Fear: The new normal in town
ON the 2nd of February 2015, India’s Border Security Forces killed Nazrul, a farmer who was sowing paddy in his own area along the Ochintopur border of Birampur upazila. Ironically, “Ochintonpur” means an area of the incredible and “Birampur” means the land of the tireless. Nazrul, a resident of that area took an Indian bullet for no fault of his own. The same incident was reported a week back when Amin and Khoijul were shot in Kashipur village in North 24 Parganas, while returning to Bangladesh with their cattle. As a nation, we grieve every time Phelani, Nazrul, Amin or Khoijul are killed by the ‘others’, but what do we do when we kill our own with 300 taka worth of petrol bomb and earn, perhaps, not even 2000 Taka in exchange?
Last week, a unit of a private television channel was covering the news of the burn unit victims. Apparently, a little boy was asked to sit up and the actor, who was playing the role of a journalist, was instructed by the director to apply glycerin to her eyes and interview the minor. The snapshot was captured and covered by the English daily itself.
This was followed by another incident two days ago when a columnist watched a few trucks pass by, filled with young men busy spreading their views on violence and terror. The message seemed credible and strong. But the next few trucks were hard for the eyes to reconcile with. These trucks were laden with corpses and the injured – plastered bodies and people with blood trickling down their faces. For a few minutes, like a fool, I thought that these people were being rescued from a scene of attack and needed immediate attention. A few split seconds later, reality dawned and I understood that it was all part of the stage show. A group of young “peace loving” young men were re-enacting reality in hopes of having an impact on people and garnering support. My shock was in reconciling with the fact that these young men and women had chosen tragedies to be acted out in public, in the form of a moving theatre.
A news item a day later clarified the situation and I am sure that many, like the aforementioned columnist, found it tougher to forgive the “play.” A parliamentarian from Chittagong had led the procession with fifty followers and had landed in front of the office of the BNP leader with a road show showcasing massacre. I commend the lawmaker for his unique sense of service, which lies way, way beyond his own constituency. This mixture of the ‘real’ (the physical location of the opposition leader at her office) and the ‘unreal’ (the ‘symbolic’ protest) is usually a dramatic practice and is best performed by professional stage actors. The unique initiative of the lawmaker to have attempted such theatrics was possibly to impress friends and masters of his own league without realising that efforts like this causes more harm than good to the image of the incumbent in power.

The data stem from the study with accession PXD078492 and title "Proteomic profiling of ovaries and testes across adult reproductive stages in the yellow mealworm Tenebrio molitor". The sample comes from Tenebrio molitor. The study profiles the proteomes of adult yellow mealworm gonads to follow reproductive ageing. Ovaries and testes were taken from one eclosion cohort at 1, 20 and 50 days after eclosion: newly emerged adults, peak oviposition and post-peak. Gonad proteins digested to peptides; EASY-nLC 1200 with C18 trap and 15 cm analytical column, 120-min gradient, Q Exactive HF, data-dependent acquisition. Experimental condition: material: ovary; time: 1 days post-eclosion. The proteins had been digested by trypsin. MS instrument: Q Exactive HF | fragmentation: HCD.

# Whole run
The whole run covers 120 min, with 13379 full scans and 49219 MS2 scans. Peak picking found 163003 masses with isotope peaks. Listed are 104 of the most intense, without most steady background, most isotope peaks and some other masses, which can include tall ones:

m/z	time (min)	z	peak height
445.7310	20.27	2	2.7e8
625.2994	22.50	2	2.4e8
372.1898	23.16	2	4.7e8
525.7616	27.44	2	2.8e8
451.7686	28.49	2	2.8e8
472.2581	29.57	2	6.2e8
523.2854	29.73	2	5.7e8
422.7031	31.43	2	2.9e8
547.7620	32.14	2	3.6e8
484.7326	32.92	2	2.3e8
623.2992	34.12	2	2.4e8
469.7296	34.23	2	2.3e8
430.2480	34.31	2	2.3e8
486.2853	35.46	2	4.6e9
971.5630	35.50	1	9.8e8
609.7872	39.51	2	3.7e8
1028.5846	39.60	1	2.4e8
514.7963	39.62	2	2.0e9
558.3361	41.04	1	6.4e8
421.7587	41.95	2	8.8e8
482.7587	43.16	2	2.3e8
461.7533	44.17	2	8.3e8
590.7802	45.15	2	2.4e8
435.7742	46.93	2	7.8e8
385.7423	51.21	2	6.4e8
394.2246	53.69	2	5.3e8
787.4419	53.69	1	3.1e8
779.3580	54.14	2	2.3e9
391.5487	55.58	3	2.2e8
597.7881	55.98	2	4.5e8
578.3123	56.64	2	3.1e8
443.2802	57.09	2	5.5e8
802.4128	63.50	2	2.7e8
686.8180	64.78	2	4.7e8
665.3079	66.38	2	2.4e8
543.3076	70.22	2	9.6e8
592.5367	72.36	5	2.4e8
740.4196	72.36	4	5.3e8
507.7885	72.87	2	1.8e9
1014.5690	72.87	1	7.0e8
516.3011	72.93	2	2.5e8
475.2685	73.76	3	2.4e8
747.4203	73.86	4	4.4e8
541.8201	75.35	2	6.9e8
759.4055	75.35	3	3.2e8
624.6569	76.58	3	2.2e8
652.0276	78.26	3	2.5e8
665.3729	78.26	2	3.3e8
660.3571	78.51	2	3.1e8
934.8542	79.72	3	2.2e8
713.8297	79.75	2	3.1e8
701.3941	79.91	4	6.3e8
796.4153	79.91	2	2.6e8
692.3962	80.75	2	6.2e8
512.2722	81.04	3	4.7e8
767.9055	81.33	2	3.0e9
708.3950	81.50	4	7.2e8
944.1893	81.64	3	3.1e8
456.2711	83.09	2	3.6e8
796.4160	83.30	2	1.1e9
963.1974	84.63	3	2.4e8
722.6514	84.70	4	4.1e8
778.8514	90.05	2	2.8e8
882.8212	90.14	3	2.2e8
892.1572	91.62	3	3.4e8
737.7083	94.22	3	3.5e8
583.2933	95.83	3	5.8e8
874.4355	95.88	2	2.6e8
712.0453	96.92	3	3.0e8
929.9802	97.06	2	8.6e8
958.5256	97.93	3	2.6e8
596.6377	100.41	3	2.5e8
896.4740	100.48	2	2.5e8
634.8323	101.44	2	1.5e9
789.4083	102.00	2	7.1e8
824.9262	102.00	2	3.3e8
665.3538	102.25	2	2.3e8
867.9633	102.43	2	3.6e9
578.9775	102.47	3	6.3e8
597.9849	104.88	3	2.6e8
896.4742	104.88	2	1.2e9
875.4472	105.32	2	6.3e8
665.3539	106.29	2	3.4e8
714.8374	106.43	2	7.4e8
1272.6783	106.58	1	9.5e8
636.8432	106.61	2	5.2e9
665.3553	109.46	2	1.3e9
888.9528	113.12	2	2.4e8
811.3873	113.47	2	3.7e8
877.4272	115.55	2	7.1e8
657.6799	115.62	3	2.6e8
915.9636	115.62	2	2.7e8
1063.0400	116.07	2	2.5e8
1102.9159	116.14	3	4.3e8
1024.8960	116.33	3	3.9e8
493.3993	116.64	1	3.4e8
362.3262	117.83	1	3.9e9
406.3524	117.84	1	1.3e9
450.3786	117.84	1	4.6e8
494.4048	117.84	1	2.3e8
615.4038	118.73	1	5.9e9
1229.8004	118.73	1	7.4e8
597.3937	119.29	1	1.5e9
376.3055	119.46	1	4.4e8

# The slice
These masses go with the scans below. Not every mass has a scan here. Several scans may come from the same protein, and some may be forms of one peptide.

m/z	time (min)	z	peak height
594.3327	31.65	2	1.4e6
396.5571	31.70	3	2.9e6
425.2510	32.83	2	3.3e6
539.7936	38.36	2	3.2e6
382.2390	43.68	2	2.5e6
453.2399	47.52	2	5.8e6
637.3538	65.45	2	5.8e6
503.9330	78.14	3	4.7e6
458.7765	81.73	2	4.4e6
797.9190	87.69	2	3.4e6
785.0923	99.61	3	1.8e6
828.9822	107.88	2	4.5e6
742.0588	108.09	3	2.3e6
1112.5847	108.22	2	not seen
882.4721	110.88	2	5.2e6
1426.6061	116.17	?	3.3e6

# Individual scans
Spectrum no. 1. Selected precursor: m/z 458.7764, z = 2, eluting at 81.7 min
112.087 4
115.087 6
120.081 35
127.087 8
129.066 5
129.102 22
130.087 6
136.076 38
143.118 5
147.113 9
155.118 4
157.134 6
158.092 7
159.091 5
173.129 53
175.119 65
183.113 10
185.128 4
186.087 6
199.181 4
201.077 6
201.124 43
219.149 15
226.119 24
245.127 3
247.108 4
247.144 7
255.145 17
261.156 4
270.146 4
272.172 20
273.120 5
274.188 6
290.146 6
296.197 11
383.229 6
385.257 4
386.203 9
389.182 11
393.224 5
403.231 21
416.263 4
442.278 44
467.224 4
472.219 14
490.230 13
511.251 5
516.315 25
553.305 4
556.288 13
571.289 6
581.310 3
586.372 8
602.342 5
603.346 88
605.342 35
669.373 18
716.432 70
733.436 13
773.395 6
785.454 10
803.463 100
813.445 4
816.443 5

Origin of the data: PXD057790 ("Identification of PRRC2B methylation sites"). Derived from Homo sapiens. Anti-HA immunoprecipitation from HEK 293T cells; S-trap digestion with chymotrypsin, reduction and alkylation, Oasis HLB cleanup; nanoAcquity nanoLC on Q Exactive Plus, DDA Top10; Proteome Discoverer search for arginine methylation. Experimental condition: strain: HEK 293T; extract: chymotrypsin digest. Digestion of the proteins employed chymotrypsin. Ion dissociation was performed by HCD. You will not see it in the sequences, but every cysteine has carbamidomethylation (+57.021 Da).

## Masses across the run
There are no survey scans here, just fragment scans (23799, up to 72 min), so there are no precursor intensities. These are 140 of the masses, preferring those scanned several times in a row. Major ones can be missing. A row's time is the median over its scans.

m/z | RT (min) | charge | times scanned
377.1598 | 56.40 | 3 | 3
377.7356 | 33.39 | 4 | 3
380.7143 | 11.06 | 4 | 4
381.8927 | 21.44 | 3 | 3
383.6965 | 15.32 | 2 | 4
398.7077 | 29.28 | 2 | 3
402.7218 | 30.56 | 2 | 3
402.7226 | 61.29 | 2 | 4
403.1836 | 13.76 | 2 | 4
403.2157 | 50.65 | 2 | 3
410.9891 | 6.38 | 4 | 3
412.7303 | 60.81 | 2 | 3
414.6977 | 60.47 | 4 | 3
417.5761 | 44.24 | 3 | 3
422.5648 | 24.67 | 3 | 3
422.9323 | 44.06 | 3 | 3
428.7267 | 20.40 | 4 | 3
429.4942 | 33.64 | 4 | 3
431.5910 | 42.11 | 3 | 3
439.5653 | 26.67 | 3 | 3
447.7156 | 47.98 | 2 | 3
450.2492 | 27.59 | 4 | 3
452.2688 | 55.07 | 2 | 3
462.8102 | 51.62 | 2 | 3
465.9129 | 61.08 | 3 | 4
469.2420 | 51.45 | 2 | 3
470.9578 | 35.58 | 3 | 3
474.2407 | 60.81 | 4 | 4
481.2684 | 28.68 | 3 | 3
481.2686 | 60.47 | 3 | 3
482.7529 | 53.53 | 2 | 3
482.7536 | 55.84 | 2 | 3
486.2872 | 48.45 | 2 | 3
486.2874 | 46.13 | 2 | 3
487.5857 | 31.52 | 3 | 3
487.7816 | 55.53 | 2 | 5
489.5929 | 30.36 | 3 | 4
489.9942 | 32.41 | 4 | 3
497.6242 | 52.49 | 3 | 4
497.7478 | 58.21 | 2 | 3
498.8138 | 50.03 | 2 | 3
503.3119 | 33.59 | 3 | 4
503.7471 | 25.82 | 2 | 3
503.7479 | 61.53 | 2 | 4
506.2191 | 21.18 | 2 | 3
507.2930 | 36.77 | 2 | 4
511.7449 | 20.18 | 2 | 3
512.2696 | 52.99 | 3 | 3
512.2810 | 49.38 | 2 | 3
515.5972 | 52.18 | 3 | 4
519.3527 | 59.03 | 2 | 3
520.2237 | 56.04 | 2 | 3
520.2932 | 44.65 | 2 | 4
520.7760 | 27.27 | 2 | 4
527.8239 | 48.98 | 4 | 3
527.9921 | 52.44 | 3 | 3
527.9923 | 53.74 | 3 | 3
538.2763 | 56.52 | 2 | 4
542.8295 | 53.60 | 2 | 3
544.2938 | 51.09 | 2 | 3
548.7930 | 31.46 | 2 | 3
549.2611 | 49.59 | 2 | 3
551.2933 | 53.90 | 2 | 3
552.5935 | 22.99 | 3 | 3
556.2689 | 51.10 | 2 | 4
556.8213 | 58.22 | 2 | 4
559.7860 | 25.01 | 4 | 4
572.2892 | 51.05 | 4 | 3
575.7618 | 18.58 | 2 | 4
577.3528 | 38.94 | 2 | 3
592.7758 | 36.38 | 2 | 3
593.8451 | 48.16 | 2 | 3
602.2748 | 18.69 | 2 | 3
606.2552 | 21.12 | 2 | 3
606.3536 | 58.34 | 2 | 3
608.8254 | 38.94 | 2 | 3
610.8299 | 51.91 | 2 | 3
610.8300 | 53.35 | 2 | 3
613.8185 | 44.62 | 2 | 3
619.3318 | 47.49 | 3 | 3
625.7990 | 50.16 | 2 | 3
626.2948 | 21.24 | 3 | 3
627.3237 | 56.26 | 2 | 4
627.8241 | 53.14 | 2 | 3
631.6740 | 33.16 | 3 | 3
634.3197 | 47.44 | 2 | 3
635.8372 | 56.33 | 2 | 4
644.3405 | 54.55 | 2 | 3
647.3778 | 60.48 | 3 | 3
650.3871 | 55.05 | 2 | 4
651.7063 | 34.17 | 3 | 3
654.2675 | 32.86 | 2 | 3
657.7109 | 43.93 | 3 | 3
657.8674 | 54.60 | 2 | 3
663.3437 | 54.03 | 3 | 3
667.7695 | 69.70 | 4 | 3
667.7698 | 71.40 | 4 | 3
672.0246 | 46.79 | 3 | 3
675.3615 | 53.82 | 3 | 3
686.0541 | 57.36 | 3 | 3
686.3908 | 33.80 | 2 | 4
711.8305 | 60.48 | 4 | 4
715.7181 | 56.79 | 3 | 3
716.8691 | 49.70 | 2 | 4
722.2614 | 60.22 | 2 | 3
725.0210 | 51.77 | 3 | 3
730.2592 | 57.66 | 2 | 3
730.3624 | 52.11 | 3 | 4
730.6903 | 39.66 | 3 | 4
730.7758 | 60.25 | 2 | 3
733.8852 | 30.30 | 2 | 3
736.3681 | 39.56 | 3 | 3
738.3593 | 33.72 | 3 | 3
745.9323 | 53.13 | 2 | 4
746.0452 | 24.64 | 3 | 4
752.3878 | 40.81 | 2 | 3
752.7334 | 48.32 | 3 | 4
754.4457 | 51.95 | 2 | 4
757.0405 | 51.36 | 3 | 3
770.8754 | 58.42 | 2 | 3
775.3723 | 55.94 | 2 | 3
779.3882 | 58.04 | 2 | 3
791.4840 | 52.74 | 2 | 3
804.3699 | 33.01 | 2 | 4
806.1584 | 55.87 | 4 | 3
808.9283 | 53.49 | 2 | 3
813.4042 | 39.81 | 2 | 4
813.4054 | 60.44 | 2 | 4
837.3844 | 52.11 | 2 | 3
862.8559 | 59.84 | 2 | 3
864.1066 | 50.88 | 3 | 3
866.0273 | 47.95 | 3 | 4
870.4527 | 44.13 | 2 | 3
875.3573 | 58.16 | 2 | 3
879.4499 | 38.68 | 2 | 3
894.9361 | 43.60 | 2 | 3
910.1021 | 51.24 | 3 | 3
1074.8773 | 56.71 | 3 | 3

Forty-eight hours ago, I received a call: “Don’t move from where you are. A bomb was just hurled at a bus in the circle of Gulshan 2.” I was eight kilometers away from the spot and was scheduled to go to a place nearby the following hour. My colleague, who overheard the conversation remarked in zest: “This is natural. Please don’t panic.” Yet when the traffic lights stopped us, our heart missed a beat. What if it’s our turn to burn now?
There are too many news items to read, too many calls to take, too many visuals to watch, too many analyses to follow and too much advice to listen to. News being generated in the burn units is plenty; the reports on cocktail bombs are filling many columns and the media, in spite of not fully covering the massacre, is still managing to cover incidents of trucks and buses being burnt at random. Surprisingly, in the mean time, the mayoral election for the city of Dhaka, North and South has been announced.
At a time like this, Bangladesh needs magic realism to barely survive.
One important message that needs to be reckoned is that irrespective of any new national agenda, election or initiative, the regular people in Bangladesh just want to work, live and have four square meals every day. What is true is that every time we hear of a bomb going off, we change our routes and re-adjust our appointments… until we ourselves get hurt.
Fear is the new normal for people in this land. Reportage on burnt victims is killing our appetite and faith. Petrol bombs are burning our men and scarring our economy. No steroids will be able to save this nation later on, even if the aspirants for power themselves manufacture and apply lifesavers on the national wounds.
Almost half a century back, Gabriel Garcia Marquez waved his wand of magic and wove a reality that Colombians badly needed. While Colombians needed to forget their mundane miseries, they also needed a storyteller to soothe their hurt and frustration. In the story, the protagonist, Buendía, finds his utopic city of mirrors and creates his very own hamlet “Macondo,” where magic carpets fly, and ghosts haunt villagers. But in the end, Buendía realises that the city would be wiped out by wind and would be exiled from the memory forever as races like his own “did not have a second opportunity on earth.” Marquez sparingly uses two colours in the novel, yellow and gold (the former stands for wealth and the latter for death.) Towards the end, he leaves us with a realisation and a warning. No illusion can last forever and no magic wand can ever wish-wash our hurt away.
Steeped in danger, cursed by theatrics and burnt in intolerance, this nation today needs nothing short of miracles, magic and prayers in order to not be stifled by ploys of evil and rhetoric.